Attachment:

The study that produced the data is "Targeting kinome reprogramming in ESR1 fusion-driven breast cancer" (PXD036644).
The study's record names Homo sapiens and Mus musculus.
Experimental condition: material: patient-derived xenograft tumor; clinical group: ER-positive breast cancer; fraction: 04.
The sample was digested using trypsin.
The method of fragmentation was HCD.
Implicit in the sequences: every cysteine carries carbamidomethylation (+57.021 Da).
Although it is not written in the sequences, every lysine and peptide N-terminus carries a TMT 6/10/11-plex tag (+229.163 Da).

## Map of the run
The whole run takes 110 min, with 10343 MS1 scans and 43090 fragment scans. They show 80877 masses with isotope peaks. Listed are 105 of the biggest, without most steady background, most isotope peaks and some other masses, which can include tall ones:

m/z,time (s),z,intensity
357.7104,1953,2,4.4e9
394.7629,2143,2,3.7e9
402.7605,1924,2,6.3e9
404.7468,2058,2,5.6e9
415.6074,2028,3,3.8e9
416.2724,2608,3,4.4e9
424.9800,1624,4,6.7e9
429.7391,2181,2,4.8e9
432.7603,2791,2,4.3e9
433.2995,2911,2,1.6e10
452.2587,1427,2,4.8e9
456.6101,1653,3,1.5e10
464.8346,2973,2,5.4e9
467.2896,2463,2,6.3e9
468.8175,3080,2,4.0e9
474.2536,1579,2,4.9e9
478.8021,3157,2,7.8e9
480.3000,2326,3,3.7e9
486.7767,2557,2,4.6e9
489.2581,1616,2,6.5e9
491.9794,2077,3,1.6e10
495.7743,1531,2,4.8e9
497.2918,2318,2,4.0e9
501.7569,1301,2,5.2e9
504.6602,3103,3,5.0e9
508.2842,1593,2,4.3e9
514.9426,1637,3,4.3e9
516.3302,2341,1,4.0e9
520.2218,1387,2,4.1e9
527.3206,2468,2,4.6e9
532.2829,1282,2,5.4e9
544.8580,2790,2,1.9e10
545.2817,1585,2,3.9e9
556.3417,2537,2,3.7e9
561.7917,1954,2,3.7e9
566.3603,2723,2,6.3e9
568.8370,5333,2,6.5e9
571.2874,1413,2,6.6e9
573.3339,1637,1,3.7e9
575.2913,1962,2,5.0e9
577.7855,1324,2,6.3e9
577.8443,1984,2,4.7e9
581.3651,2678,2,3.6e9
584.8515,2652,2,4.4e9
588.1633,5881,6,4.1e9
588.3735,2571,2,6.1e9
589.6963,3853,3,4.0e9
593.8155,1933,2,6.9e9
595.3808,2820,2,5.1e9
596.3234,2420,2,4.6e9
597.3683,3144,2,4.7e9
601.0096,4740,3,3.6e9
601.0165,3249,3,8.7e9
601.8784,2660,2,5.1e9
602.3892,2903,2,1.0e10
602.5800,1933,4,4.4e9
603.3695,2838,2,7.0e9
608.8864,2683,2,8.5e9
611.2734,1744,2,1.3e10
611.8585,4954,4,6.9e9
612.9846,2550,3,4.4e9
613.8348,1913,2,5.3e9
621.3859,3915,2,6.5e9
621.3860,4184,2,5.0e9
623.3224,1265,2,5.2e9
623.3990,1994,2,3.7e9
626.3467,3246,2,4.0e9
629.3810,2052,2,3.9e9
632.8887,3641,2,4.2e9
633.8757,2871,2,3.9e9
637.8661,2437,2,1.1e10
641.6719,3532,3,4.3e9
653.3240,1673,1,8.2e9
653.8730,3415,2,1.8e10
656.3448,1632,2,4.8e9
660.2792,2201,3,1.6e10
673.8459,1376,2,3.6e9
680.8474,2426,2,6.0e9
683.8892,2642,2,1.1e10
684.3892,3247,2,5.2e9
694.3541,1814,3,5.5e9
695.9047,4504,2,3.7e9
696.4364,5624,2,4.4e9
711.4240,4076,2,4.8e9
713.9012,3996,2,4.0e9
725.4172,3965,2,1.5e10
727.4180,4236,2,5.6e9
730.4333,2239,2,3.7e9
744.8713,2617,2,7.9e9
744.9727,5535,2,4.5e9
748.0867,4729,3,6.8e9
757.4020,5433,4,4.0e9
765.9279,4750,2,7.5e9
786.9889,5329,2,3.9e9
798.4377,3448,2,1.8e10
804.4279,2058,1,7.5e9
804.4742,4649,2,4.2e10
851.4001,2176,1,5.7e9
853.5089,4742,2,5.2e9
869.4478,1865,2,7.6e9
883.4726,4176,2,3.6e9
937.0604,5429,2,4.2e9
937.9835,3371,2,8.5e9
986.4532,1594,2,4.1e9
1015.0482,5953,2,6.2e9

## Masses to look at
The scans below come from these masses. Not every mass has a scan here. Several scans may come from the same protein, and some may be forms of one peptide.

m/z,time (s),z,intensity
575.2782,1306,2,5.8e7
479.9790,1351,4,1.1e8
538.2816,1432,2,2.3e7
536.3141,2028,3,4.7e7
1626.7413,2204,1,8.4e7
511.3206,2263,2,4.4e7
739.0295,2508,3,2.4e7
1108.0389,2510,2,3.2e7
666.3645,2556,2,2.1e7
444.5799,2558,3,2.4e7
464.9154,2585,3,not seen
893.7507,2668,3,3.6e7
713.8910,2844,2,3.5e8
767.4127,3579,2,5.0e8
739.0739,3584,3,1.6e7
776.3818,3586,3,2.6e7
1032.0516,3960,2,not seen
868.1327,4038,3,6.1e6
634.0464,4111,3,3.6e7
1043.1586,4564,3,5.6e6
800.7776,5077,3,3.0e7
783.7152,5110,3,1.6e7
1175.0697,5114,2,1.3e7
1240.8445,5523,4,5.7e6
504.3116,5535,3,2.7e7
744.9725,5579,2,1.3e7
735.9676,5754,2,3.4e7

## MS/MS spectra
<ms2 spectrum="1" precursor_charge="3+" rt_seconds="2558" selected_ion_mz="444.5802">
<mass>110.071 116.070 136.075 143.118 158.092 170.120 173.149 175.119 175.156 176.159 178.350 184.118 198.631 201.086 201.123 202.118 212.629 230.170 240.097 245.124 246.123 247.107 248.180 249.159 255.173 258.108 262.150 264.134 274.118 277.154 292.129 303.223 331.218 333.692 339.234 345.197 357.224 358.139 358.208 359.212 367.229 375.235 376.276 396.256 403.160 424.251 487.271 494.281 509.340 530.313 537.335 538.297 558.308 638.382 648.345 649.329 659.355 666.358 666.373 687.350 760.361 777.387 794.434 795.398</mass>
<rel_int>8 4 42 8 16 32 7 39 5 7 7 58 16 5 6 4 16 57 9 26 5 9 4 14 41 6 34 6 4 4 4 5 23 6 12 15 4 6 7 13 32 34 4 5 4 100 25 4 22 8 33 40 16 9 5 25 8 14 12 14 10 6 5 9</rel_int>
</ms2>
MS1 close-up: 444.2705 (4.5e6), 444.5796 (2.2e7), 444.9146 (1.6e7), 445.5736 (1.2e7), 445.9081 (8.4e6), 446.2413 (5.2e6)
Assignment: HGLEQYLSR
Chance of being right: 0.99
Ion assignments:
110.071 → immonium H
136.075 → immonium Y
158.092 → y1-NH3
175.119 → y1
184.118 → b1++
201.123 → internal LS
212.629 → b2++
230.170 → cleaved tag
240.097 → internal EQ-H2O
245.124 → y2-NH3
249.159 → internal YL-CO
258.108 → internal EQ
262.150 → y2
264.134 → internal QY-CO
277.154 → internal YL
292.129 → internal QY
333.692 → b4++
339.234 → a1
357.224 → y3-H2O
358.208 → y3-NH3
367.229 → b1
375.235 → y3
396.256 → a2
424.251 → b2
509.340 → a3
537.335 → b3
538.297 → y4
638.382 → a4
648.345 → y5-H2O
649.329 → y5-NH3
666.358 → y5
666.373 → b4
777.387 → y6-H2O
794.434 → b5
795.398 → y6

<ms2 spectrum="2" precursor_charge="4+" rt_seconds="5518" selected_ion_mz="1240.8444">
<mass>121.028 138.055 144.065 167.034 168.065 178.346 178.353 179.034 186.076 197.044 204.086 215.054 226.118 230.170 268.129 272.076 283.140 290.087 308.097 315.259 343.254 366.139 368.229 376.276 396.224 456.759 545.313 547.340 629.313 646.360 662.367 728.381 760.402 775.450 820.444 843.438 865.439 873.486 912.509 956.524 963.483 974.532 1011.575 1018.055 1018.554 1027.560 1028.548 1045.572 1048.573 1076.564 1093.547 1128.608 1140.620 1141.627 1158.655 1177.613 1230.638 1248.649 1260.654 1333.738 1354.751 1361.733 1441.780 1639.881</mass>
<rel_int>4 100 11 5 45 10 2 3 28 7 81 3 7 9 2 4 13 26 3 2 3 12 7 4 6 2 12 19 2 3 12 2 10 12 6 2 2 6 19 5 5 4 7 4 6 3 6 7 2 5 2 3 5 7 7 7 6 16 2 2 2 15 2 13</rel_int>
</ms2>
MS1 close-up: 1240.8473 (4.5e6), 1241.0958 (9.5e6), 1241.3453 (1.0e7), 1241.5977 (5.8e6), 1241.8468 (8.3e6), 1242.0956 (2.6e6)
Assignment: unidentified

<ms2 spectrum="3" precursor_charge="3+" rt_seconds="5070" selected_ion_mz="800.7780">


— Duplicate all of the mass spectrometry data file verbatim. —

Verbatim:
The study that produced the data is "Targeting kinome reprogramming in ESR1 fusion-driven breast cancer" (PXD036644).
The study's record names Homo sapiens and Mus musculus.
Experimental condition: material: patient-derived xenograft tumor; clinical group: ER-positive breast cancer; fraction: 04.
The sample was digested using trypsin.
The method of fragmentation was HCD.
Implicit in the sequences: every cysteine carries carbamidomethylation (+57.021 Da).
Although it is not written in the sequences, every lysine and peptide N-terminus carries a TMT 6/10/11-plex tag (+229.163 Da).

## Map of the run
The whole run takes 110 min, with 10343 MS1 scans and 43090 fragment scans. They show 80877 masses with isotope peaks. Listed are 105 of the biggest, without most steady background, most isotope peaks and some other masses, which can include tall ones:

m/z,time (s),z,intensity
357.7104,1953,2,4.4e9
394.7629,2143,2,3.7e9
402.7605,1924,2,6.3e9
404.7468,2058,2,5.6e9
415.6074,2028,3,3.8e9
416.2724,2608,3,4.4e9
424.9800,1624,4,6.7e9
429.7391,2181,2,4.8e9
432.7603,2791,2,4.3e9
433.2995,2911,2,1.6e10
452.2587,1427,2,4.8e9
456.6101,1653,3,1.5e10
464.8346,2973,2,5.4e9
467.2896,2463,2,6.3e9
468.8175,3080,2,4.0e9
474.2536,1579,2,4.9e9
478.8021,3157,2,7.8e9
480.3000,2326,3,3.7e9
486.7767,2557,2,4.6e9
489.2581,1616,2,6.5e9
491.9794,2077,3,1.6e10
495.7743,1531,2,4.8e9
497.2918,2318,2,4.0e9
501.7569,1301,2,5.2e9
504.6602,3103,3,5.0e9
508.2842,1593,2,4.3e9
514.9426,1637,3,4.3e9
516.3302,2341,1,4.0e9
520.2218,1387,2,4.1e9
527.3206,2468,2,4.6e9
532.2829,1282,2,5.4e9
544.8580,2790,2,1.9e10
545.2817,1585,2,3.9e9
556.3417,2537,2,3.7e9
561.7917,1954,2,3.7e9
566.3603,2723,2,6.3e9
568.8370,5333,2,6.5e9
571.2874,1413,2,6.6e9
573.3339,1637,1,3.7e9
575.2913,1962,2,5.0e9
577.7855,1324,2,6.3e9
577.8443,1984,2,4.7e9
581.3651,2678,2,3.6e9
584.8515,2652,2,4.4e9
588.1633,5881,6,4.1e9
588.3735,2571,2,6.1e9
589.6963,3853,3,4.0e9
593.8155,1933,2,6.9e9
595.3808,2820,2,5.1e9
596.3234,2420,2,4.6e9
597.3683,3144,2,4.7e9
601.0096,4740,3,3.6e9
601.0165,3249,3,8.7e9
601.8784,2660,2,5.1e9
602.3892,2903,2,1.0e10
602.5800,1933,4,4.4e9
603.3695,2838,2,7.0e9
608.8864,2683,2,8.5e9
611.2734,1744,2,1.3e10
611.8585,4954,4,6.9e9
612.9846,2550,3,4.4e9
613.8348,1913,2,5.3e9
621.3859,3915,2,6.5e9
621.3860,4184,2,5.0e9
623.3224,1265,2,5.2e9
623.3990,1994,2,3.7e9
626.3467,3246,2,4.0e9
629.3810,2052,2,3.9e9
632.8887,3641,2,4.2e9
633.8757,2871,2,3.9e9
637.8661,2437,2,1.1e10
641.6719,3532,3,4.3e9
653.3240,1673,1,8.2e9
653.8730,3415,2,1.8e10
656.3448,1632,2,4.8e9
660.2792,2201,3,1.6e10
673.8459,1376,2,3.6e9
680.8474,2426,2,6.0e9
683.8892,2642,2,1.1e10
684.3892,3247,2,5.2e9
694.3541,1814,3,5.5e9
695.9047,4504,2,3.7e9
696.4364,5624,2,4.4e9
711.4240,4076,2,4.8e9
713.9012,3996,2,4.0e9
725.4172,3965,2,1.5e10
727.4180,4236,2,5.6e9
730.4333,2239,2,3.7e9
744.8713,2617,2,7.9e9
744.9727,5535,2,4.5e9
748.0867,4729,3,6.8e9
757.4020,5433,4,4.0e9
765.9279,4750,2,7.5e9
786.9889,5329,2,3.9e9
798.4377,3448,2,1.8e10
804.4279,2058,1,7.5e9
804.4742,4649,2,4.2e10
851.4001,2176,1,5.7e9
853.5089,4742,2,5.2e9
869.4478,1865,2,7.6e9
883.4726,4176,2,3.6e9
937.0604,5429,2,4.2e9
937.9835,3371,2,8.5e9
986.4532,1594,2,4.1e9
1015.0482,5953,2,6.2e9

## Masses to look at
The scans below come from these masses. Not every mass has a scan here. Several scans may come from the same protein, and some may be forms of one peptide.

m/z,time (s),z,intensity
575.2782,1306,2,5.8e7
479.9790,1351,4,1.1e8
538.2816,1432,2,2.3e7
536.3141,2028,3,4.7e7
1626.7413,2204,1,8.4e7
511.3206,2263,2,4.4e7
739.0295,2508,3,2.4e7
1108.0389,2510,2,3.2e7
666.3645,2556,2,2.1e7
444.5799,2558,3,2.4e7
464.9154,2585,3,not seen
893.7507,2668,3,3.6e7
713.8910,2844,2,3.5e8
767.4127,3579,2,5.0e8
739.0739,3584,3,1.6e7
776.3818,3586,3,2.6e7
1032.0516,3960,2,not seen
868.1327,4038,3,6.1e6
634.0464,4111,3,3.6e7
1043.1586,4564,3,5.6e6
800.7776,5077,3,3.0e7
783.7152,5110,3,1.6e7
1175.0697,5114,2,1.3e7
1240.8445,5523,4,5.7e6
504.3116,5535,3,2.7e7
744.9725,5579,2,1.3e7
735.9676,5754,2,3.4e7

## MS/MS spectra
<ms2 spectrum="1" precursor_charge="3+" rt_seconds="2558" selected_ion_mz="444.5802">
<mass>110.071 116.070 136.075 143.118 158.092 170.120 173.149 175.119 175.156 176.159 178.350 184.118 198.631 201.086 201.123 202.118 212.629 230.170 240.097 245.124 246.123 247.107 248.180 249.159 255.173 258.108 262.150 264.134 274.118 277.154 292.129 303.223 331.218 333.692 339.234 345.197 357.224 358.139 358.208 359.212 367.229 375.235 376.276 396.256 403.160 424.251 487.271 494.281 509.340 530.313 537.335 538.297 558.308 638.382 648.345 649.329 659.355 666.358 666.373 687.350 760.361 777.387 794.434 795.398</mass>
<rel_int>8 4 42 8 16 32 7 39 5 7 7 58 16 5 6 4 16 57 9 26 5 9 4 14 41 6 34 6 4 4 4 5 23 6 12 15 4 6 7 13 32 34 4 5 4 100 25 4 22 8 33 40 16 9 5 25 8 14 12 14 10 6 5 9</rel_int>
</ms2>
MS1 close-up: 444.2705 (4.5e6), 444.5796 (2.2e7), 444.9146 (1.6e7), 445.5736 (1.2e7), 445.9081 (8.4e6), 446.2413 (5.2e6)
Assignment: HGLEQYLSR
Chance of being right: 0.99
Ion assignments:
110.071 → immonium H
136.075 → immonium Y
158.092 → y1-NH3
175.119 → y1
184.118 → b1++
201.123 → internal LS
212.629 → b2++
230.170 → cleaved tag
240.097 → internal EQ-H2O
245.124 → y2-NH3
249.159 → internal YL-CO
258.108 → internal EQ
262.150 → y2
264.134 → internal QY-CO
277.154 → internal YL
292.129 → internal QY
333.692 → b4++
339.234 → a1
357.224 → y3-H2O
358.208 → y3-NH3
367.229 → b1
375.235 → y3
396.256 → a2
424.251 → b2
509.340 → a3
537.335 → b3
538.297 → y4
638.382 → a4
648.345 → y5-H2O
649.329 → y5-NH3
666.358 → y5
666.373 → b4
777.387 → y6-H2O
794.434 → b5
795.398 → y6

<ms2 spectrum="2" precursor_charge="4+" rt_seconds="5518" selected_ion_mz="1240.8444">
<mass>121.028 138.055 144.065 167.034 168.065 178.346 178.353 179.034 186.076 197.044 204.086 215.054 226.118 230.170 268.129 272.076 283.140 290.087 308.097 315.259 343.254 366.139 368.229 376.276 396.224 456.759 545.313 547.340 629.313 646.360 662.367 728.381 760.402 775.450 820.444 843.438 865.439 873.486 912.509 956.524 963.483 974.532 1011.575 1018.055 1018.554 1027.560 1028.548 1045.572 1048.573 1076.564 1093.547 1128.608 1140.620 1141.627 1158.655 1177.613 1230.638 1248.649 1260.654 1333.738 1354.751 1361.733 1441.780 1639.881</mass>
<rel_int>4 100 11 5 45 10 2 3 28 7 81 3 7 9 2 4 13 26 3 2 3 12 7 4 6 2 12 19 2 3 12 2 10 12 6 2 2 6 19 5 5 4 7 4 6 3 6 7 2 5 2 3 5 7 7 7 6 16 2 2 2 15 2 13</rel_int>
</ms2>
MS1 close-up: 1240.8473 (4.5e6), 1241.0958 (9.5e6), 1241.3453 (1.0e7), 1241.5977 (5.8e6), 1241.8468 (8.3e6), 1242.0956 (2.6e6)
Assignment: unidentified

<ms2 spectrum="3" precursor_charge="3+" rt_seconds="5070" selected_ion_mz="800.7780">